Date: 2011-10-22 04:27 pm (UTC)
lucyp: Text icon reading 'OTW: Evil mush, flavoured with the delicious berries for social change' (OTW: Delicious mush)
From: [personal profile] lucyp
I saw that Google article too - really interesting! I think it's not that men don't actually enjoy or benefit from the 'mush' when it is actually in place - actually, all the evidence shows that looking after your people benefits everyone regardless of gender (amazing, I know!). The original article our 'evil mush' was responding to is now lost in the mists of time, but as I recall the issue there was more that in some male-dominated Open Source communities, people saw calls for a kinder and more supportive environment as a desire to create pointless mushiness that would waste time and involve empty praise.

I definitely agree with you about the need for Board members to scale down their other org commitments, especially in terms of chairing. This is one of the things I learnt the hard way when I was AD&T chair, actually - I hadn't fully appreciated, going in, that it would really be an all-consuming task that would mean I couldn't keep up the same pace in other areas. So my role leading training coders, for example, was something that I had to relinquish (even though I loved it a lot). I think it would be better for the org and for individuals if both Board member and chairs were asked to review their commitments going in and to step down from any really key / highly demanding role.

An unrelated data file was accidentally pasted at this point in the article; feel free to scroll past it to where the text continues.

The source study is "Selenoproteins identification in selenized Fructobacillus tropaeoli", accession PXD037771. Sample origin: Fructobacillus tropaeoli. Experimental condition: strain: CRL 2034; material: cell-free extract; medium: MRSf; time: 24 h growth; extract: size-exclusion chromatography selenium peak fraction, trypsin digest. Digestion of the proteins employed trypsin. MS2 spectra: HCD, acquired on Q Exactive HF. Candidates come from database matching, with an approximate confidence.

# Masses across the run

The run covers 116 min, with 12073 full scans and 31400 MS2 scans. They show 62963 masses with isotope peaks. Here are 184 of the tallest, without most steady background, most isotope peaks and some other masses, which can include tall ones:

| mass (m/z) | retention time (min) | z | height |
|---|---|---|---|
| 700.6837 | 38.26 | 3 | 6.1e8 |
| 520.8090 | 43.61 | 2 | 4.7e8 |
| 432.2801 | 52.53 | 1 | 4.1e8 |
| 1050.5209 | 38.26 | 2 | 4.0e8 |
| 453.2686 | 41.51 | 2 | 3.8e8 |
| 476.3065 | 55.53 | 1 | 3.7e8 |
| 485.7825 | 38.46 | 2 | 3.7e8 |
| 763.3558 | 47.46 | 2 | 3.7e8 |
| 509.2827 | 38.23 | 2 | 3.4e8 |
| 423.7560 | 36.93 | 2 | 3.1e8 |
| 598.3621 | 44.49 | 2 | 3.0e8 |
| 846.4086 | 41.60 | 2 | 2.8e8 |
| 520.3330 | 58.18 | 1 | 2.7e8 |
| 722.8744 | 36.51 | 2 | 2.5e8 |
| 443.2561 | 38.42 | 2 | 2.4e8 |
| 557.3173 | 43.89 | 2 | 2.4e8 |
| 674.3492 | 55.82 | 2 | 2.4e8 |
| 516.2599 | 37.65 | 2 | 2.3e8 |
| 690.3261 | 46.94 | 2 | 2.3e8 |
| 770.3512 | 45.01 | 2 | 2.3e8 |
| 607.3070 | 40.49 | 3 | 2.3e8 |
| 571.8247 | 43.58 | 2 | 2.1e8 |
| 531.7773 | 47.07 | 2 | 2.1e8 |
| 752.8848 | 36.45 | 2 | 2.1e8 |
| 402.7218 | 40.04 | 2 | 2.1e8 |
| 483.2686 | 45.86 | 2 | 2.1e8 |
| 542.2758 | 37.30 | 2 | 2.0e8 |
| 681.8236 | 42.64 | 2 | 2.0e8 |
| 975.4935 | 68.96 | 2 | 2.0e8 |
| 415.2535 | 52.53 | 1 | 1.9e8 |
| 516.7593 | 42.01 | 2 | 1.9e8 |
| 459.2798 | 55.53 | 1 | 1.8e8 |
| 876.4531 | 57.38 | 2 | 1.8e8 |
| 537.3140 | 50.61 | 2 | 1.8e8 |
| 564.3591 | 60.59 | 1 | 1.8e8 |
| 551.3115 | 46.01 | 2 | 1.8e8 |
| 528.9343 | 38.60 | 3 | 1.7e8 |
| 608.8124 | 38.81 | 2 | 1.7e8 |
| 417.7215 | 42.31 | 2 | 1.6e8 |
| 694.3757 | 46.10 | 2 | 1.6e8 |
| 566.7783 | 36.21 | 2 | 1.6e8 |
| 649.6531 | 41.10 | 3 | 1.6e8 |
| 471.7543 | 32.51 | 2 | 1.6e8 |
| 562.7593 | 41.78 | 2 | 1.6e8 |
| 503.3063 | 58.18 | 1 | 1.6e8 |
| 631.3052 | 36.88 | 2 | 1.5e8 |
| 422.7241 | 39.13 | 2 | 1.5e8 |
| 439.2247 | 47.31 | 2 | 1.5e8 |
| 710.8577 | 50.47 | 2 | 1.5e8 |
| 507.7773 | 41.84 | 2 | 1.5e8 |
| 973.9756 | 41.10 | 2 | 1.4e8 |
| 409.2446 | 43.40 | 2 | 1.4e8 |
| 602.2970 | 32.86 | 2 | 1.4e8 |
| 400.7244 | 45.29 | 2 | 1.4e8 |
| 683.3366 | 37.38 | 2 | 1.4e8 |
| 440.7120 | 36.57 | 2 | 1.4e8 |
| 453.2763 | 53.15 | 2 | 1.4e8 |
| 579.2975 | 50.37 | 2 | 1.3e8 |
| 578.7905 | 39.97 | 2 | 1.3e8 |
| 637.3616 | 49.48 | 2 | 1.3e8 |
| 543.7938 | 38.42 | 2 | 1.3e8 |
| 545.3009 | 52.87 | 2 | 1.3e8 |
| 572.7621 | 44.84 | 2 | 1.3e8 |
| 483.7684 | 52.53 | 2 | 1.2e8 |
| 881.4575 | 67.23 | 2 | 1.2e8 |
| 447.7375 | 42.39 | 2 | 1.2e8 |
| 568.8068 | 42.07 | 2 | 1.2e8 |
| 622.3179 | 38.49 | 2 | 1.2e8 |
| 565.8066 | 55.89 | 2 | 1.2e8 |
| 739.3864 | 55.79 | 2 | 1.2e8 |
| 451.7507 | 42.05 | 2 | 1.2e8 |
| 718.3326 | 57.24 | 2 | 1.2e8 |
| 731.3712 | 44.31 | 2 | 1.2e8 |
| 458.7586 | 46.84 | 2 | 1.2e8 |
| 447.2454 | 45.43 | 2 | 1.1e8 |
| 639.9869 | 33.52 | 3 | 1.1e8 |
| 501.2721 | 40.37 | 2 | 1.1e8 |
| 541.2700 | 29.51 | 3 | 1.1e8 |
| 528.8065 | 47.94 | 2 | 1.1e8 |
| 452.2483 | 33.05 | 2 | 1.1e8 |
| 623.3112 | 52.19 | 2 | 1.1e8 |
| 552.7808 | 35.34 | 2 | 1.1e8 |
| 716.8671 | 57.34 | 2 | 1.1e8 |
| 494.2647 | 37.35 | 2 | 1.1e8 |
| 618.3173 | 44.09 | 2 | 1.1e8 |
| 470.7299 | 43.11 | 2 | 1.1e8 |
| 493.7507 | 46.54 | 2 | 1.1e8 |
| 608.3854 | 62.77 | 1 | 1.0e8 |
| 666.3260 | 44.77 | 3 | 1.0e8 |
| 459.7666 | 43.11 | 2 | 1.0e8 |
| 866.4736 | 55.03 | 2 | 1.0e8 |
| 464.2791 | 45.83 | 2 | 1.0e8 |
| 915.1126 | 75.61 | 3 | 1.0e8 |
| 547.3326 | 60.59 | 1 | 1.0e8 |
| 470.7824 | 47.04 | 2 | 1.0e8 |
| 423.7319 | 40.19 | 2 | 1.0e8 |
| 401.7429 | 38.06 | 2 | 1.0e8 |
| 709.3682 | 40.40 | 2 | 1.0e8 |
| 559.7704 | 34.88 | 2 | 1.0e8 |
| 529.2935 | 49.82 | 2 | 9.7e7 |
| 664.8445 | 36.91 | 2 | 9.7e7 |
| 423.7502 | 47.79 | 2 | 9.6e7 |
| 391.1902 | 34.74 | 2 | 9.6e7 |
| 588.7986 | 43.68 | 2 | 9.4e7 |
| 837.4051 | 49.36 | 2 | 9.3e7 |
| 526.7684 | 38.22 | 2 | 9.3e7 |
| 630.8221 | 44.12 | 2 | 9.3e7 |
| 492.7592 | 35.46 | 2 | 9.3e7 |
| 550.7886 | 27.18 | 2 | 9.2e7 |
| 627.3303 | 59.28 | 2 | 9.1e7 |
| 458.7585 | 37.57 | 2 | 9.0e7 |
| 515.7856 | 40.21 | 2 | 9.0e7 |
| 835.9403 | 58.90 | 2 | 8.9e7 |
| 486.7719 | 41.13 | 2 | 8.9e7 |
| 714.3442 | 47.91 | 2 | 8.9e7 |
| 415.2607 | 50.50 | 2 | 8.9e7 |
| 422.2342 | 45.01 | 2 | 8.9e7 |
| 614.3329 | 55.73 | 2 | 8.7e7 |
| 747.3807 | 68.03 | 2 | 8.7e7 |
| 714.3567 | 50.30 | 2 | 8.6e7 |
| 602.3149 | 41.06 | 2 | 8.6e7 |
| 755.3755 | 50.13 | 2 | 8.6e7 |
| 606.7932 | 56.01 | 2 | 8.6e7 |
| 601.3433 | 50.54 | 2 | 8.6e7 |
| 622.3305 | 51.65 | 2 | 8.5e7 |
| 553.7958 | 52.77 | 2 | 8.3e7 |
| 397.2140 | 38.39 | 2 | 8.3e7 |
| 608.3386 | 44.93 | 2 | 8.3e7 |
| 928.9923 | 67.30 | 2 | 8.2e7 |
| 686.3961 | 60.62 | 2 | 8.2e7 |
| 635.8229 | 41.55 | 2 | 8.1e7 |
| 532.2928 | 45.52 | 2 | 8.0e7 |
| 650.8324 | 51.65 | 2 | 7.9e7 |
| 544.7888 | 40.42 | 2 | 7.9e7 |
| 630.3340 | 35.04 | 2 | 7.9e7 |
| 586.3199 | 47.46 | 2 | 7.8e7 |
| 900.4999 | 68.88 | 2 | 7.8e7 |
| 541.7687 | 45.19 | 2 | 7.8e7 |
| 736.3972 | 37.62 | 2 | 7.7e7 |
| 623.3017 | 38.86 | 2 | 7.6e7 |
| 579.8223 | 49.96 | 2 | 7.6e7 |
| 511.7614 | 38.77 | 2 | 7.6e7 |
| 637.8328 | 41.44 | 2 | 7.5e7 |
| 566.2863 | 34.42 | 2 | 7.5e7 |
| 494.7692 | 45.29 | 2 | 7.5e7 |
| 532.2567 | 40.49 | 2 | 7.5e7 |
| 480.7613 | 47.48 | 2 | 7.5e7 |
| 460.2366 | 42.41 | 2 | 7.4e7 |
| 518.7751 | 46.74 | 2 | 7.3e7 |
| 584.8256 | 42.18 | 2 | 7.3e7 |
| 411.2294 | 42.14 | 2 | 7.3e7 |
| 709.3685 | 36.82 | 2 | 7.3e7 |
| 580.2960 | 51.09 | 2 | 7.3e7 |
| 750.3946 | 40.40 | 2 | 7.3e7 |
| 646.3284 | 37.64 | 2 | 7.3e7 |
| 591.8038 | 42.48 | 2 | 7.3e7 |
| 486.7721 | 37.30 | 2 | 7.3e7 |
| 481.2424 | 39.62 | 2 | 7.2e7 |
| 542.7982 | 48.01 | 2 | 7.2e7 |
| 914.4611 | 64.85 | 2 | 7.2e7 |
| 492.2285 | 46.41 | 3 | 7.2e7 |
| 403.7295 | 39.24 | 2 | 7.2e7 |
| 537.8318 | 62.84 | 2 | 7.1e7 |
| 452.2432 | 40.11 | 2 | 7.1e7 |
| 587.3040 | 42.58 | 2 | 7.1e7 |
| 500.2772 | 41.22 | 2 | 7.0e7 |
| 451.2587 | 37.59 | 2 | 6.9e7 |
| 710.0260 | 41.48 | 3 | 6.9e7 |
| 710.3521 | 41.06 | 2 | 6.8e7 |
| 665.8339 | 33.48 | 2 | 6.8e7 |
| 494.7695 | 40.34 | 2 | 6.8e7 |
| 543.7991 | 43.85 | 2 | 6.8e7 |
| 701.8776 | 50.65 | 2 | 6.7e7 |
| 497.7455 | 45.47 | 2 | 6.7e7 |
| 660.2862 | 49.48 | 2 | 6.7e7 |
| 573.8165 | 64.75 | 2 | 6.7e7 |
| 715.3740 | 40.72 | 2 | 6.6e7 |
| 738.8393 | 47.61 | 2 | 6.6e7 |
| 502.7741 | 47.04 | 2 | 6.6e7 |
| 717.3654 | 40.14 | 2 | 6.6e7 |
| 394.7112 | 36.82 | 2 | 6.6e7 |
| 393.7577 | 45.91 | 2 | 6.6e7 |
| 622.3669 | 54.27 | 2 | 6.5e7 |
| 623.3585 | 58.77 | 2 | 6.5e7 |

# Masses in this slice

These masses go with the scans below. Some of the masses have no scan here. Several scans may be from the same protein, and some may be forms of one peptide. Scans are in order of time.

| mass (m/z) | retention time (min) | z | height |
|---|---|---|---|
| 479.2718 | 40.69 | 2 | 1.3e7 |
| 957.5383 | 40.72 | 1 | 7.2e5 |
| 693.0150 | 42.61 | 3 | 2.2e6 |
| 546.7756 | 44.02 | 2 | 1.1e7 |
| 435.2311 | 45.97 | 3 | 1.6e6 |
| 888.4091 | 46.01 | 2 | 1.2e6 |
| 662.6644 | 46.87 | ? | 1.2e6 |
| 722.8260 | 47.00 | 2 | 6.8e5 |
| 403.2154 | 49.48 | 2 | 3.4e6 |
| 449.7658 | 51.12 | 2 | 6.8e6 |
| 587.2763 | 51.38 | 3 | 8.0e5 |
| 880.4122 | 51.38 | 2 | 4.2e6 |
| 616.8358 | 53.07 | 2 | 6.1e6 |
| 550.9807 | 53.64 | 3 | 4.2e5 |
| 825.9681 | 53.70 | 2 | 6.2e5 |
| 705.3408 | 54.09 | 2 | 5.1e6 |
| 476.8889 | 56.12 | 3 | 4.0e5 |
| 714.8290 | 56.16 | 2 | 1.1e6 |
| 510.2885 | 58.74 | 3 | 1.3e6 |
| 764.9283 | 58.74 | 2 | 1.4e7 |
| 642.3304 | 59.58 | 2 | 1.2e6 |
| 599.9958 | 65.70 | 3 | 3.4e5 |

I also agree that the Board needs to have a fast turnaround, because it's so frustrating for committees if their work just goes into a black hole, and sometimes (as you point out) means that things end up having to be done in a rush at the last minute. This is something that is relevant to my professional life, because when I have to give students feedback or marks, they obviously want that quickly! SOmetimes they need my feedback so they can get the work done to meet a deadline. One of the things I have learnt in that context is that it all goes a lot more smoothly if people have a given timeline - i.e. if you can say 'you will normally hear within one week but if for some reason it's going to take longer, you will be kept informed' - they are much happier and can plan their time. So that's something I'd like to formally institute, along with some way forward for chairs if they don't hear back within that timescale (i.e. usually they'd be hearing from their Board liaison, so if they don't they can contact the whole Board, or another Board member, whatever). And if they are projects which are time sensitive, that has to be built into the timeline.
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November 2011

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